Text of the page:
Or maybe it's the honor of representing the United States of America in international competition. Again: garbage. Only USA Track & Field is authorized to send true national teams abroad. That's why they pick the Olympic team--federal law mandates that. A team that is put together by the NSSF--while at no cost to the athlete--is about as official as the old sports tour scams ("give us $5000 and we will put you on an international track team competing in Europe"). Heck, give me $500 and I'll make you a Team USA jersey and find some Canadians in Windsor to race you. And guess what... the competition in Windsor will be about as good as what they faced in Puerto Rico (which is part of the United States anyways, but that's another rant).

So, Jeff, you're thinking... been drinking caffeine today? Under a lot of stress at home? Wife making you do dishes? Gave up caffeine... on vacation... and my wife's been very nice to me lately. I think I'm just ticked off at people who think it's somehow good for kids to tear them away from their state meets so they can compete against a team of Caribbean JV all-stars. Shame on them.

Friday, June 11, 2010

MHSAA bullies Kaddurah & Company

Track fans can scratch that hoped-for mile record tomorrow night. According to various sources, Omar Kaddurah and several other key Michigan athletes have withdrawn from the Midwest Distance Gala because the MHSAA has reportedly threatened their eligibility.

Disclaimer: I have not directly communicated with any of the parties involved at this point. My opinions here are based on years of past experience with similar stories.

My stomach turned when I got this news. This is what happens when ADs ask the MHSAA for interpretations on summer competitions: they never get a simple yes (or no). Instead, they are often given verbal discouragements, with written responses slow or non-existant. And even though summer competitions like the MDG are perfectly fine within MHSAA rules as we know them (as long as no school checks, uniforms, or transport are involved), the organization somehow feels it gains by scaring athletes away from such meets.

We all lose when this happens. And while I am thankful for all the MHSAA does for student athletes in this state, it would be ridiculous to think that we couldn't do better. Where are the foes of big government when we need them? Here is a quasi-governmental organization with great power, and it is only answerable (in a distant way) to athletic directors and principals. Not to the people the organization purports to serve: student athletes and their families. And yet this organization supports itself with funds raised on the backs of our student-athletes. When they overule the parents and dictate what students can and can't do on their summer vacations, it feels wrong to me.

Is anyone else out there troubled by this? I would love to see an athlete challenge the MHSAA on this. Look up your history, on the great running legend Gerry Lindgren challenging the NCAA to run in national championships and the USA vs USSR track meet in 1965. They threatened to take away his eligibility. His stand took guts, and it was the right thing to do. Where are those heroes today?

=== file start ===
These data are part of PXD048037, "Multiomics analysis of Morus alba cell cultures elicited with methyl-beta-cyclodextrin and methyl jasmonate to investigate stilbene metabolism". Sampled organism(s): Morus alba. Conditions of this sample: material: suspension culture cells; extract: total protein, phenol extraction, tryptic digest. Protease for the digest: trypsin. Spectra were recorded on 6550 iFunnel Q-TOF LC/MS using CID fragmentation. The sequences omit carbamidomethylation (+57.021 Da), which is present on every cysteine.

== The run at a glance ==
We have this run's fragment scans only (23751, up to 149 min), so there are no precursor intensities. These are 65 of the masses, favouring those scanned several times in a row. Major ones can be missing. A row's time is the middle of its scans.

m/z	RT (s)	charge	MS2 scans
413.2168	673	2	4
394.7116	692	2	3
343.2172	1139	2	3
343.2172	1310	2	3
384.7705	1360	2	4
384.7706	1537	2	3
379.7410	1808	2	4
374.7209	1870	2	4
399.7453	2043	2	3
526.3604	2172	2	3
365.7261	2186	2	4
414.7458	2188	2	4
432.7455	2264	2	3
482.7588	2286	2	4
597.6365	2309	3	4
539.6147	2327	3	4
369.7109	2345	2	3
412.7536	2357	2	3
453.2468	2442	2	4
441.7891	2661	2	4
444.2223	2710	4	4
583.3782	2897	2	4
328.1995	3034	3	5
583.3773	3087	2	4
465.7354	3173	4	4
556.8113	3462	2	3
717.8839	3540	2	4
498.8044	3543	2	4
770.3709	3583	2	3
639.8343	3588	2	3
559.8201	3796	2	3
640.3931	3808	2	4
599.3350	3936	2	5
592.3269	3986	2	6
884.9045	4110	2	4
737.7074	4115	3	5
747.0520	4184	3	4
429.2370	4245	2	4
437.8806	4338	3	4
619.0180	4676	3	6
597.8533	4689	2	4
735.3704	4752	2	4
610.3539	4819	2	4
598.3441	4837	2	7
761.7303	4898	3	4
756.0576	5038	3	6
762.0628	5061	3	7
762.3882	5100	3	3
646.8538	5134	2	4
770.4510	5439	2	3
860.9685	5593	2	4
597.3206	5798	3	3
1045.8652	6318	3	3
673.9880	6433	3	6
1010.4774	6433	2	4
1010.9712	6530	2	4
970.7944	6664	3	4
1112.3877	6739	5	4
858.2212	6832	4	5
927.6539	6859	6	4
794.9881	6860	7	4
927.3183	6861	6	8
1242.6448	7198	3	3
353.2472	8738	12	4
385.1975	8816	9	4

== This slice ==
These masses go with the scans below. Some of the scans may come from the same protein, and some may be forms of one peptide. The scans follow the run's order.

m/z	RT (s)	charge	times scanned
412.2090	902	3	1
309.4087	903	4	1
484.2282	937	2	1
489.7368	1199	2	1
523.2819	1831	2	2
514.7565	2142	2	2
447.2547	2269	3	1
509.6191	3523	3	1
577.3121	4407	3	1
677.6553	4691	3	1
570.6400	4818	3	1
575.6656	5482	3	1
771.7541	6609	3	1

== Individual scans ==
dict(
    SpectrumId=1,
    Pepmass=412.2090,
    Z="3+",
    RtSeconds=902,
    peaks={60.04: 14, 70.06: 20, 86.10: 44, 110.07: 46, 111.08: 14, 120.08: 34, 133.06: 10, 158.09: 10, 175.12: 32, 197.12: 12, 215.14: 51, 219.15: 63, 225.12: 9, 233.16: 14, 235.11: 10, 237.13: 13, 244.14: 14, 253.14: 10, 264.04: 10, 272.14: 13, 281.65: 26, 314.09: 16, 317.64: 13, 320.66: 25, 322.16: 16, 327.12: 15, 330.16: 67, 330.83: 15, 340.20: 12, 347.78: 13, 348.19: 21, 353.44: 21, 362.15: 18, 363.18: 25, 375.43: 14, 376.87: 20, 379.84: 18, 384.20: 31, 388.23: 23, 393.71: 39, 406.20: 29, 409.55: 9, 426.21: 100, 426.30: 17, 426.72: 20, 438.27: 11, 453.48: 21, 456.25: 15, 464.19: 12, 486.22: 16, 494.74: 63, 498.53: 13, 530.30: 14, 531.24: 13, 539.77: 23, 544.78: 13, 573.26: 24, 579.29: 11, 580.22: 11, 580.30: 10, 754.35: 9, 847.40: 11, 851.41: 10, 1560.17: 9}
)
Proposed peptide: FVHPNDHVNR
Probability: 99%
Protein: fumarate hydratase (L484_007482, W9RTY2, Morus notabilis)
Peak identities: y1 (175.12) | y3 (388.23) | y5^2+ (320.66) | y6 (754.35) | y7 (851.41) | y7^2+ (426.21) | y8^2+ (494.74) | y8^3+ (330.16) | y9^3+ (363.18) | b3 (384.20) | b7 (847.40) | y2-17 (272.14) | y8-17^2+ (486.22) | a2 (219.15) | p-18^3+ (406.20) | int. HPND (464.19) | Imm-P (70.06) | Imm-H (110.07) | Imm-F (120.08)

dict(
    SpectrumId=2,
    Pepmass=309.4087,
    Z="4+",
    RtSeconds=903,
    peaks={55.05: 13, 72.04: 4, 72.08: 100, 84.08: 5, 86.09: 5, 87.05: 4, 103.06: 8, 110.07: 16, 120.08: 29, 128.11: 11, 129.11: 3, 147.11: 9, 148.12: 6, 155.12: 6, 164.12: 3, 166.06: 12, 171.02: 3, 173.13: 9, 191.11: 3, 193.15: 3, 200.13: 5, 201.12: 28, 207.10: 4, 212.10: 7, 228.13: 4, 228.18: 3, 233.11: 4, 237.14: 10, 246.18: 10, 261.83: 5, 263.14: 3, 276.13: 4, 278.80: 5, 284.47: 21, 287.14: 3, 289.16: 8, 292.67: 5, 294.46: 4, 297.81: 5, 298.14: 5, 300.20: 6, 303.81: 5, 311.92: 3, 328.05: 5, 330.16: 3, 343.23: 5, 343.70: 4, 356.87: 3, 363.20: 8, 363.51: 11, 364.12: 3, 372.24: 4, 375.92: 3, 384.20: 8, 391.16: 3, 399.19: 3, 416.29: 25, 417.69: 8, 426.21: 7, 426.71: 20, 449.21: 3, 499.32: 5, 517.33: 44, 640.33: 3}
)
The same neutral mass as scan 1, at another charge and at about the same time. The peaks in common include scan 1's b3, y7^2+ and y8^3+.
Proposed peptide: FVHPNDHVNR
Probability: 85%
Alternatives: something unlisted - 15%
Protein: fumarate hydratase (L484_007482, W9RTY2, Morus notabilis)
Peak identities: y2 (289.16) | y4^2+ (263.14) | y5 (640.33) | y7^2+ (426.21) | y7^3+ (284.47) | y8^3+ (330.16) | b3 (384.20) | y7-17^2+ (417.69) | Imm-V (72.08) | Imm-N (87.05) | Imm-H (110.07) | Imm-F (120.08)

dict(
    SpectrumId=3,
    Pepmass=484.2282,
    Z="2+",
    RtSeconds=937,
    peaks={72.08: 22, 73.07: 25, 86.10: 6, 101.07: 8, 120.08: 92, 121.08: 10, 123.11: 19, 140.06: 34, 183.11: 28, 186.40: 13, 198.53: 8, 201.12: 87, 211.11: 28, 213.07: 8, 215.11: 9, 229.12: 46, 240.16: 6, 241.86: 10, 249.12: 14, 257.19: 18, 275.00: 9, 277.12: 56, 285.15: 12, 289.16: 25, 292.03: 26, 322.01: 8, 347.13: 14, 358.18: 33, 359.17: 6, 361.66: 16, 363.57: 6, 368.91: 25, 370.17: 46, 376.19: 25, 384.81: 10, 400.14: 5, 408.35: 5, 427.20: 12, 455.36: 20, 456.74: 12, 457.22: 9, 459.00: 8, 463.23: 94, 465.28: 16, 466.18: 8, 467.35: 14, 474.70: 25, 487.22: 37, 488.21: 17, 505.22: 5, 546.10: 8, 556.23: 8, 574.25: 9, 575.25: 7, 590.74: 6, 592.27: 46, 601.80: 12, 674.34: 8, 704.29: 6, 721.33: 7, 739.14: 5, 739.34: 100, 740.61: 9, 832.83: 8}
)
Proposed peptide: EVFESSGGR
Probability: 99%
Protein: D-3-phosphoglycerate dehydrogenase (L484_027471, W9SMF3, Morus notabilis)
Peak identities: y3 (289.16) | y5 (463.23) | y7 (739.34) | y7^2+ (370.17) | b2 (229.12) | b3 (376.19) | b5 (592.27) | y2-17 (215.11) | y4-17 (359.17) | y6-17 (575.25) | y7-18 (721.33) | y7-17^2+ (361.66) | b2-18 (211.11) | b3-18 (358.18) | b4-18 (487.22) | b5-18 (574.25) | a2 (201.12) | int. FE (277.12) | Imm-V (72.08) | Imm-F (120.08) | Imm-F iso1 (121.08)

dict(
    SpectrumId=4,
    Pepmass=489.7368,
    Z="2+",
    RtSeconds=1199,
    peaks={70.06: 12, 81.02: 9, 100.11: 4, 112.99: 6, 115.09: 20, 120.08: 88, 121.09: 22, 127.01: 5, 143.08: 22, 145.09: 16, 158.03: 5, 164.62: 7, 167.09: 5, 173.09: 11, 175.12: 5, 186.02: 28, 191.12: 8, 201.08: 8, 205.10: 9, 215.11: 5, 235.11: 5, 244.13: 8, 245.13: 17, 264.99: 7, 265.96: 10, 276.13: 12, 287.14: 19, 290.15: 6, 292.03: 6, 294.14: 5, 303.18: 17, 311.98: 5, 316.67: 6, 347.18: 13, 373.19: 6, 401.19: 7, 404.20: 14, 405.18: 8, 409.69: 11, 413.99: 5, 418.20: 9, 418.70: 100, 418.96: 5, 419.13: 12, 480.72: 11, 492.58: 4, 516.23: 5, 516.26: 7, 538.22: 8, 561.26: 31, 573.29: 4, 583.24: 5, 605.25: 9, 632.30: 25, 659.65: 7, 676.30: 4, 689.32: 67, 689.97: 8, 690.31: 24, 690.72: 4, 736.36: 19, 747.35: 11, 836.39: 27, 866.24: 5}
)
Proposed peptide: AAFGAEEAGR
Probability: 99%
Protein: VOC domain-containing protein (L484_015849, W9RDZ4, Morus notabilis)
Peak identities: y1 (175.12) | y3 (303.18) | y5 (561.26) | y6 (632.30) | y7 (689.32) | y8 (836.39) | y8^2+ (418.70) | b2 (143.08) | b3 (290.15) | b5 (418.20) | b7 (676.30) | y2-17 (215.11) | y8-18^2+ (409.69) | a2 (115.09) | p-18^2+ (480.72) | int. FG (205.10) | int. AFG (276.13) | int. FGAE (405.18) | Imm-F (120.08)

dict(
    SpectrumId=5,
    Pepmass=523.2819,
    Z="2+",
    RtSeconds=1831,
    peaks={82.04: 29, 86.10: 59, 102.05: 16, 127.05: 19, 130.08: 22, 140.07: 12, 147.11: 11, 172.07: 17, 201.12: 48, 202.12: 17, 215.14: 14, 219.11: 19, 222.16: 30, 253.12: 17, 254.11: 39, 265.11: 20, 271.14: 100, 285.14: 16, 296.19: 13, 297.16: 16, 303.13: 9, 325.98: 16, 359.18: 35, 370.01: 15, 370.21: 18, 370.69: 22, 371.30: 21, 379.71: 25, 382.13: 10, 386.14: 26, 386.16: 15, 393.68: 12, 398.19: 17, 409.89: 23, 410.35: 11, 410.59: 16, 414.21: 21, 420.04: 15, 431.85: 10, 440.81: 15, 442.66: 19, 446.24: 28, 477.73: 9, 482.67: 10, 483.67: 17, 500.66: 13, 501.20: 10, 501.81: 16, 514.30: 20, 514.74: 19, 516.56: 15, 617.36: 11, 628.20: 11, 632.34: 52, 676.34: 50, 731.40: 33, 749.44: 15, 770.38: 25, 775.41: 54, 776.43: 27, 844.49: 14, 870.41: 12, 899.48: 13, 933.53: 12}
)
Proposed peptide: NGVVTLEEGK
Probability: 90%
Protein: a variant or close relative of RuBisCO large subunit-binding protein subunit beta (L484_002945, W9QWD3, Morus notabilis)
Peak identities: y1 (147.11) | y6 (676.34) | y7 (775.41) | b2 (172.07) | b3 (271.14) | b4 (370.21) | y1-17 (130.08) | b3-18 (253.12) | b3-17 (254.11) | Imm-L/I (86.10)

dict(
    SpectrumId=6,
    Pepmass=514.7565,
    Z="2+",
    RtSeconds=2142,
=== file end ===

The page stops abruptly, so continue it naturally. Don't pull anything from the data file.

Thursday, June 10, 2010

Division I wind readings

In an ideal world, the complete wind readings for all the affected events at all of the state finals would be on the official results, as the NCAA does. This year, the MHSAA required all state finals to use wind gauges. I'll be trying to get readings from the other sites, but for now, here's Division 1:

(All headwinds)
B100 heats: -1.2, -2.2, -2.3, -2.0; semis: -2.2, -2.1
G100 heats: -1.6, -2.0, -2.4, -1.6; semis: -2.2, -3.4
B110H heats: -2.1, -1.9, -1.5; semis: -2.5, -2.4
G100H heats: -2.4, -2.3, -2.3; semis: -3.2, -2.0
B200 heats: -1.8, -2.2, -1.3, -1.8; semis: -2.4, -0.9
G200 heats: -0.9, -1.5, -0.9, -1.7; semis: -2.2, -1.1

B110H -3.0
G100H -3.4
B100 -3.7
G100 -2.7
B200 -2.8
G200 -2.8

Long jump: gauge present, actual readings weren't recorded. All jumps had a crosswind/headwind.

If for no other reason, wind readings like these need to go on the official results, so that when we refer to the historical record in years to come, we have some understanding of why the times were so slow.

Wednesday, June 9, 2010

Kaddurah to run Midwest Distance Gala

Anyone hoping to see Grand Blanc star Omar Kaddurah go after the state record in the mile will be well advised to pay attention to the Midwest Distance Gala, set for this Saturday at Benedictine University in Lisle, Illinois. A top-flight national class field will be competing. Last year, winning time in the mile was 4:02.70 (that's for a full mile, not 1600m).

Also competing in the mile will be Swartz Creek's Jeremy Dickie, who impressed at D1 with his 4:11.53; and Zach Kughn of Grand Blanc. The two mile will feature Morsi Rayyan of St Johns, David Madrigal of Durand, and Austin Whitelaw of Monroe. Brave Chad Machinski of Temperance Bedford will be attempting the 2000m steeplechase. Kyle Roche of Walled Lake Central will be in the 5000.

The meet's play-by-play announcing will be handled by our own David Mitchell, so it should be a good show. But where are the Michigan women? None are on the entry lists at this point. Our best seniors will be at the Midwest Meet of Champions on Saturday, but we have some underclasspeople who are definitely worth highlighting. Meier twins, are you listening?